The Bard on Board
has created some of the most memorable works in the history of the English language. So when you're a struggling writer, trying to find a good plot, why not take one of his?
A subtrope of Whole Plot Reference
, and also of Setting Update
. A lot of Recycled IN SPACE!
would be these as well (especially the rash of IN HIGH SCHOOL!
films like 10 Things I Hate About You
(The Taming of the Shrew
), and She's the Man
This trope only applies to works that follow the plot of a Shakespeare play, not
to works using his characters or written as sequels. So Rosencrantz and Guildenstern Are Dead
, despite being made entirely of characters in Hamlet
, is not this. It would only be so if Rosencrantz was Guildenstern's evil uncle, who killed Guildenstern's father...
So Alan Gordon's Thirteenth Night
(being a sequel to Twelfth Night
) doesn't count, but his An Antic Disposition
(which follows the plot of Hamlet
See also Shout Out: to Shakespeare
. Not to be confused with Shakespeare in Fiction
, which is about appearances by the man himself. Anyone who regards this as writers being unoriginal should consider that Shakespeare did this himself
. Every Shakespeare play, with only two exceptions (The Tempestnote
and The Merry Wives of Windsor
), was taken either from Real Life
history or from pre-existing stories.
- Sons of Anarchy — Sometimes called the "biker Hamlet", it follows a motorcycle club whose membership resembles the roles in the play.
- The Lion King — Evil uncle kills good king father, son overthrows him. The ending is a little lighter, though.
- The Bad Sleep Well — Young man gets a prominent position in a corrupt postwar Japanese company in order to expose the men responsible for his father's death. It has its roots in Hamlet.
- Let The Devil Wear Black — Hamlet updated to modern-day southern California as a moody grad student is compelled to take revenge on his uncle for his father's death.
- Legend of the Black Scorpion is the wuxia version of Hamlet.
- Strange Brew is a fairly low-brow version of Hamlet, with, perhaps, Bob and Doug McKenzie as Rosenkrantz and Guildenstern.
- The Dead Fathers Club is a novel that reimagines the story of Hamlet in modern-day England.
- Wyrd Sisters, while mostly Macbeth, has a fair chunk of Hamlet as well; most notably the Catch the Conscience scene.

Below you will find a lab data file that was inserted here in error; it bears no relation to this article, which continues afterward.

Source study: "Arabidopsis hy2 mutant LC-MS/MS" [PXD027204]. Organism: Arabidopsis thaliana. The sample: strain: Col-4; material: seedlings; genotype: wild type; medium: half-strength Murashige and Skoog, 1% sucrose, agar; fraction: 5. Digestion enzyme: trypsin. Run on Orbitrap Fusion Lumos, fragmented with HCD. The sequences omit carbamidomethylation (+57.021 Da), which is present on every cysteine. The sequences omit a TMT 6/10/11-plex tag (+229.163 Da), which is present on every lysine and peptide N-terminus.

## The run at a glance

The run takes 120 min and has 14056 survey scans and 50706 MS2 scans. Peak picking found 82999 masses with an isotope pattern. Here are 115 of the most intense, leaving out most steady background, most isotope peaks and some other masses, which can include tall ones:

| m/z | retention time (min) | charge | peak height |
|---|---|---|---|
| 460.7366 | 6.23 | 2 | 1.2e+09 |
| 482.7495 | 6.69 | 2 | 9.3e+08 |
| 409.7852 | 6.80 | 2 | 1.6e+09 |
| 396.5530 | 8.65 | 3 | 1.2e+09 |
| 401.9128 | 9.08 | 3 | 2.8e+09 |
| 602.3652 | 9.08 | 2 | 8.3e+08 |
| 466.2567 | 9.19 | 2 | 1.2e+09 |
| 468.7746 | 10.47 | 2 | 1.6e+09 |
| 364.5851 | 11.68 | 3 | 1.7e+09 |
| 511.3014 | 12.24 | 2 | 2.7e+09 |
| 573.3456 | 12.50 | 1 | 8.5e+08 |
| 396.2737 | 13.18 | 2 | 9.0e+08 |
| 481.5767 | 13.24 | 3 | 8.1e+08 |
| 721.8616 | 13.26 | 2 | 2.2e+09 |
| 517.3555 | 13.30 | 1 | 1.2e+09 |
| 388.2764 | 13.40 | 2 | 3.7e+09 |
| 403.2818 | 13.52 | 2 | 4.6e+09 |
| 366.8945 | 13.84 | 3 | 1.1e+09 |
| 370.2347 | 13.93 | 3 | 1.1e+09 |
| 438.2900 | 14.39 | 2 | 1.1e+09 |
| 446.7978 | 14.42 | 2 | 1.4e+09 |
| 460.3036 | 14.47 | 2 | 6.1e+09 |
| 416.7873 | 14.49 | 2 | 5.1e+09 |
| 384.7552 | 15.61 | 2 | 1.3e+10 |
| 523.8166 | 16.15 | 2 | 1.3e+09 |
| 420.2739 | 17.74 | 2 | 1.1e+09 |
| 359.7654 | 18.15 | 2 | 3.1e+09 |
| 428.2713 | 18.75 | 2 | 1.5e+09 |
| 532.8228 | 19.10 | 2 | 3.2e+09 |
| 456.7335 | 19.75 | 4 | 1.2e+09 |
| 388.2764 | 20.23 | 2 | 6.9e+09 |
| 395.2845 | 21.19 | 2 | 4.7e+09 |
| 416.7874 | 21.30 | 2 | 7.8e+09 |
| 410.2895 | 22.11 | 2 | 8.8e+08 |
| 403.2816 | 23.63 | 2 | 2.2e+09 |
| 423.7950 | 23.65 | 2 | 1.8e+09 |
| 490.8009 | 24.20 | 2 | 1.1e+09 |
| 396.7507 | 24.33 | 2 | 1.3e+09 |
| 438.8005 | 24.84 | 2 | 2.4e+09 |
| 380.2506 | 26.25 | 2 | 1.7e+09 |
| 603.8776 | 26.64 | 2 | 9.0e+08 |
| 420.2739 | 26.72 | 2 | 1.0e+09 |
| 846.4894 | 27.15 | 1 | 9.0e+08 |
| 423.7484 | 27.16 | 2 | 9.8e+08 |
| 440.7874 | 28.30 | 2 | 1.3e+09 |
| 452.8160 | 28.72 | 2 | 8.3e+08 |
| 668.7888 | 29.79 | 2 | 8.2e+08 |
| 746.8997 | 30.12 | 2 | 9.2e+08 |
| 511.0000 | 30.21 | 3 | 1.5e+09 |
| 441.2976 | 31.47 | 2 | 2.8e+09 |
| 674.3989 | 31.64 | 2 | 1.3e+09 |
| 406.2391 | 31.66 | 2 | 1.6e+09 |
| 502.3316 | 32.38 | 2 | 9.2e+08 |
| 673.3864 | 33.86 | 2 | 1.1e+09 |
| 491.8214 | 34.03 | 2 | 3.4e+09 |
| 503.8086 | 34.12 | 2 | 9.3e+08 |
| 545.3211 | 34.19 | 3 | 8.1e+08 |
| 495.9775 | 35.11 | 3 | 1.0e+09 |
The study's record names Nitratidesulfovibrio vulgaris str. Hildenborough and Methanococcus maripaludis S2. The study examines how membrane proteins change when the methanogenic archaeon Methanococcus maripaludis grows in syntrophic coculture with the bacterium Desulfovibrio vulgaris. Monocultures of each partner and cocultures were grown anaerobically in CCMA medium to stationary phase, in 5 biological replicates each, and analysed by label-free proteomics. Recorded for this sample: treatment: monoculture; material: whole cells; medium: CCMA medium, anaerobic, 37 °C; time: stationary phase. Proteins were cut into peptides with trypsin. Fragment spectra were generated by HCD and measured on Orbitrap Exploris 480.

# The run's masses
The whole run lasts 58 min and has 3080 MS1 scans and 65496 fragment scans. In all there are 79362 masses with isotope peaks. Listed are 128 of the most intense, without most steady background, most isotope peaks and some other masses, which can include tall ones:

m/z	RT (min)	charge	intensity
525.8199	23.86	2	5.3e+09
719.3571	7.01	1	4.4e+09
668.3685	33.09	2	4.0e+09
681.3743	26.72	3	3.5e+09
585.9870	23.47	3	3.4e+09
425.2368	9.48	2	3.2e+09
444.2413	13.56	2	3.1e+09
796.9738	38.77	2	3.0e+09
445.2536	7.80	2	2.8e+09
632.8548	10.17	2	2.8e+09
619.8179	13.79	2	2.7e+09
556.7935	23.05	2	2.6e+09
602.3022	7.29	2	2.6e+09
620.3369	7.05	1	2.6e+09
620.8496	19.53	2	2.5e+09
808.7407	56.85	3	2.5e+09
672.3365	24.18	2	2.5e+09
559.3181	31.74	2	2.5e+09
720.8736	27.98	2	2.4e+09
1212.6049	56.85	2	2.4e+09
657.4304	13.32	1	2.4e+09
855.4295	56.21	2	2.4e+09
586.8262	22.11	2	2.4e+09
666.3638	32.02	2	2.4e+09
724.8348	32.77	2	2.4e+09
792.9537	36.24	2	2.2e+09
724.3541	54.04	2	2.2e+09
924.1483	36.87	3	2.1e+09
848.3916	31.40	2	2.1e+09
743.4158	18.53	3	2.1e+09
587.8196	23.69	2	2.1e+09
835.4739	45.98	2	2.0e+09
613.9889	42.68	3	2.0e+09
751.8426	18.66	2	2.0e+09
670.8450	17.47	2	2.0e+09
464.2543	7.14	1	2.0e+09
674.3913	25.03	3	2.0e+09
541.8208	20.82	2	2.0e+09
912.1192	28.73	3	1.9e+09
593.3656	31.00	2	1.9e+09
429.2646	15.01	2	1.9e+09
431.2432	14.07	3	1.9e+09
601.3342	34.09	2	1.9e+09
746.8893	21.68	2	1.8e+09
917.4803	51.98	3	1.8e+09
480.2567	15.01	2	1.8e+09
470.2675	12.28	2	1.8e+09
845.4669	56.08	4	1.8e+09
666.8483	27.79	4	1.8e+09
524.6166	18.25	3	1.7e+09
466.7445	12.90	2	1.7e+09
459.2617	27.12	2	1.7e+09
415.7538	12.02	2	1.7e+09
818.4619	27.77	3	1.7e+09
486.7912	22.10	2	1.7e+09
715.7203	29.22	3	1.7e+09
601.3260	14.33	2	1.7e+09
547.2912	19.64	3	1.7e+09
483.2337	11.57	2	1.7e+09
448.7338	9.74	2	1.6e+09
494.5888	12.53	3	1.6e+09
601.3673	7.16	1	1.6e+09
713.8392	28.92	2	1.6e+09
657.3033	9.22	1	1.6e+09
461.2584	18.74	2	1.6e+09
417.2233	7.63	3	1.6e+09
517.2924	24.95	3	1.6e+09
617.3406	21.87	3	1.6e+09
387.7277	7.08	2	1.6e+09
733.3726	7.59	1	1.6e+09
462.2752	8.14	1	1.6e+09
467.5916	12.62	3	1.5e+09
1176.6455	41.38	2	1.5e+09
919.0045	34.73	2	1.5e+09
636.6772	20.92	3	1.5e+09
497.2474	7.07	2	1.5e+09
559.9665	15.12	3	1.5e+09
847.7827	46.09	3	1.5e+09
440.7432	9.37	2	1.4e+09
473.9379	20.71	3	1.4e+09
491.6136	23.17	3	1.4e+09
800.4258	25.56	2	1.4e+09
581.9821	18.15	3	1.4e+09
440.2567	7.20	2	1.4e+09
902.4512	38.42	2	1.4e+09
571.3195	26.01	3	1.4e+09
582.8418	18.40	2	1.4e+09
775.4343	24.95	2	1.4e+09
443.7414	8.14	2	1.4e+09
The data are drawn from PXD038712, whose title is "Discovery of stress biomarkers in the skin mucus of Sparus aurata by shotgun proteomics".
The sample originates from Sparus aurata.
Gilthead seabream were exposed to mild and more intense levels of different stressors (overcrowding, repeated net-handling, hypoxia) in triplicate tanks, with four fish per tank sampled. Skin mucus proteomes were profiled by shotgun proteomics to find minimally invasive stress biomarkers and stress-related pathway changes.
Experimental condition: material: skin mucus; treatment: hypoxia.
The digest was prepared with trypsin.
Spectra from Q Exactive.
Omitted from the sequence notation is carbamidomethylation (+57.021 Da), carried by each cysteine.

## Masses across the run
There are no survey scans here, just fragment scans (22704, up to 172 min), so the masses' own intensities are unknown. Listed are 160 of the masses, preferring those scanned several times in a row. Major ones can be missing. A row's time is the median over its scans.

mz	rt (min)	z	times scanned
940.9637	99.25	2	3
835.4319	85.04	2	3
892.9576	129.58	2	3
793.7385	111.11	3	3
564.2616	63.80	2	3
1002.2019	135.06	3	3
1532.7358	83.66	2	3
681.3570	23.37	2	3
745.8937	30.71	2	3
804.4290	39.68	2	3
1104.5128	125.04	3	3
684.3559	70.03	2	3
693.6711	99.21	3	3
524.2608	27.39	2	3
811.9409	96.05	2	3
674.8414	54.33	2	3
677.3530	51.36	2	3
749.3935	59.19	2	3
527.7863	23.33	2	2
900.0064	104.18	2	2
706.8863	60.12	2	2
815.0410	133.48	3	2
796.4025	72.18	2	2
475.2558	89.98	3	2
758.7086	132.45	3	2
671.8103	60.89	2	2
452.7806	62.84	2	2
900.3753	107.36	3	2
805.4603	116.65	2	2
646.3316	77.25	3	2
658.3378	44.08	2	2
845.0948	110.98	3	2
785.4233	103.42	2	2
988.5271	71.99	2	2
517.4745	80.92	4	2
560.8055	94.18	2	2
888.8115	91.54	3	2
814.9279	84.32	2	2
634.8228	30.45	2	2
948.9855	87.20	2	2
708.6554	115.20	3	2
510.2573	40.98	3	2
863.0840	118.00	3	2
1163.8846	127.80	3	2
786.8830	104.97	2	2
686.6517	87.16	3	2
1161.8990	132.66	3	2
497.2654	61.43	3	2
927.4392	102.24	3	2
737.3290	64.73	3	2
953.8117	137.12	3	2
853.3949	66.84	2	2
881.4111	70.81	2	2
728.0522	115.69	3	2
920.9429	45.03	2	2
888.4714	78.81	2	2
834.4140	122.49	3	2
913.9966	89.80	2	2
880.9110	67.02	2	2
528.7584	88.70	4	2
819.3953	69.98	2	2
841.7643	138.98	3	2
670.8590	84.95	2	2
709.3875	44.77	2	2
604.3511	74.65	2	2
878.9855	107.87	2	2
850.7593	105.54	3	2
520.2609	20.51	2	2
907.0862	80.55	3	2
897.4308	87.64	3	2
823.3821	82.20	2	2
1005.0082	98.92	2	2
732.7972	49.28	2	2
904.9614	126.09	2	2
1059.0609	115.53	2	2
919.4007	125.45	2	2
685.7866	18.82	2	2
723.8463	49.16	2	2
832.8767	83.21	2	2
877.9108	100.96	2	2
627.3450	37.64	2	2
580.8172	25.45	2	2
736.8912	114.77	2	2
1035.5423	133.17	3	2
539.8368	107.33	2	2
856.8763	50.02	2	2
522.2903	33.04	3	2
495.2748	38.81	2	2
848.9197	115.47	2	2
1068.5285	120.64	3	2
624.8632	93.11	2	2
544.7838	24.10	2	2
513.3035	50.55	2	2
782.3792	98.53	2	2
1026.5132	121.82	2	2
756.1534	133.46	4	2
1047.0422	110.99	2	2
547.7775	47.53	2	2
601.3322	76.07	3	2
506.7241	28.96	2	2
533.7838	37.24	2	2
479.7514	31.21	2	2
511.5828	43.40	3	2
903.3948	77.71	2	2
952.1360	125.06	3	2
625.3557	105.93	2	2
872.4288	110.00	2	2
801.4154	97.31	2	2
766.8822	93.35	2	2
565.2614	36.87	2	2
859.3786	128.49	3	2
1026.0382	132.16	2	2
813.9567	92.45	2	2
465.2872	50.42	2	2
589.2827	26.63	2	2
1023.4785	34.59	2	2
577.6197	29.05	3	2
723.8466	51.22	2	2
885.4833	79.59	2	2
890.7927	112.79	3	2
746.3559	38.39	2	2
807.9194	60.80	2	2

- Scott G. F. Bailey's The Astrologer resets the action to the seventeenth century.
- The Tragedy of Greenhilt from The Order of the Stick supplement Snips, Snails and Dragon Tales is a retelling of Hamlet by Roy Greenhilt, with himself as the hero, Big Bad Xykon as King Xlaudius, and the rest of the cast in various other roles. Classic literature, ruined in the way that only The Order of the Stick can!
- My Own Private Idaho — The story of two hustlers on a journey to find peace and a long-lost mother, inspired by Henry IV, Parts 1 and 2.
- Shakespearean director Kenneth Branagh (who has directed and starred in acclaimed versions of Hamlet, Othello, and Much ado About Nothing) stated that he based Thor on Henry V; a prince fights in a war, has a romance with a girl from another land, and undergoes some basic character development. He also drew inspiration the subplot from King Lear concerning Edgar and his bastard brother Edmund, who tricks his father into exiling him.
- Akira Kurosawa's Ran is an interesting case. He said in an interview that he wrote a draft of the screenplay and showed it to a friend, who read it and said "Oh, it's King Lear!", to which Kurosawa responded, "It's what?" After he read Lear, he edited Ran to match it more closely, and threw in some quotes.
- King Of Texas — King Lear set on a ranch in the Old West.
- A Thousand Acres — King Lear on a Midwestern American farm, where three daughters despise their abusive father.
- Harry And Tonto — After his life-long New York City home is torn down, a retired schoolteacher makes a cross-country journey to visit his estranged children in this adaptation of King Lear.
- Moss Gown is a mix of "Cinderella" and King Lear with a Setting Update to the antebellum Sweet Home Alabama.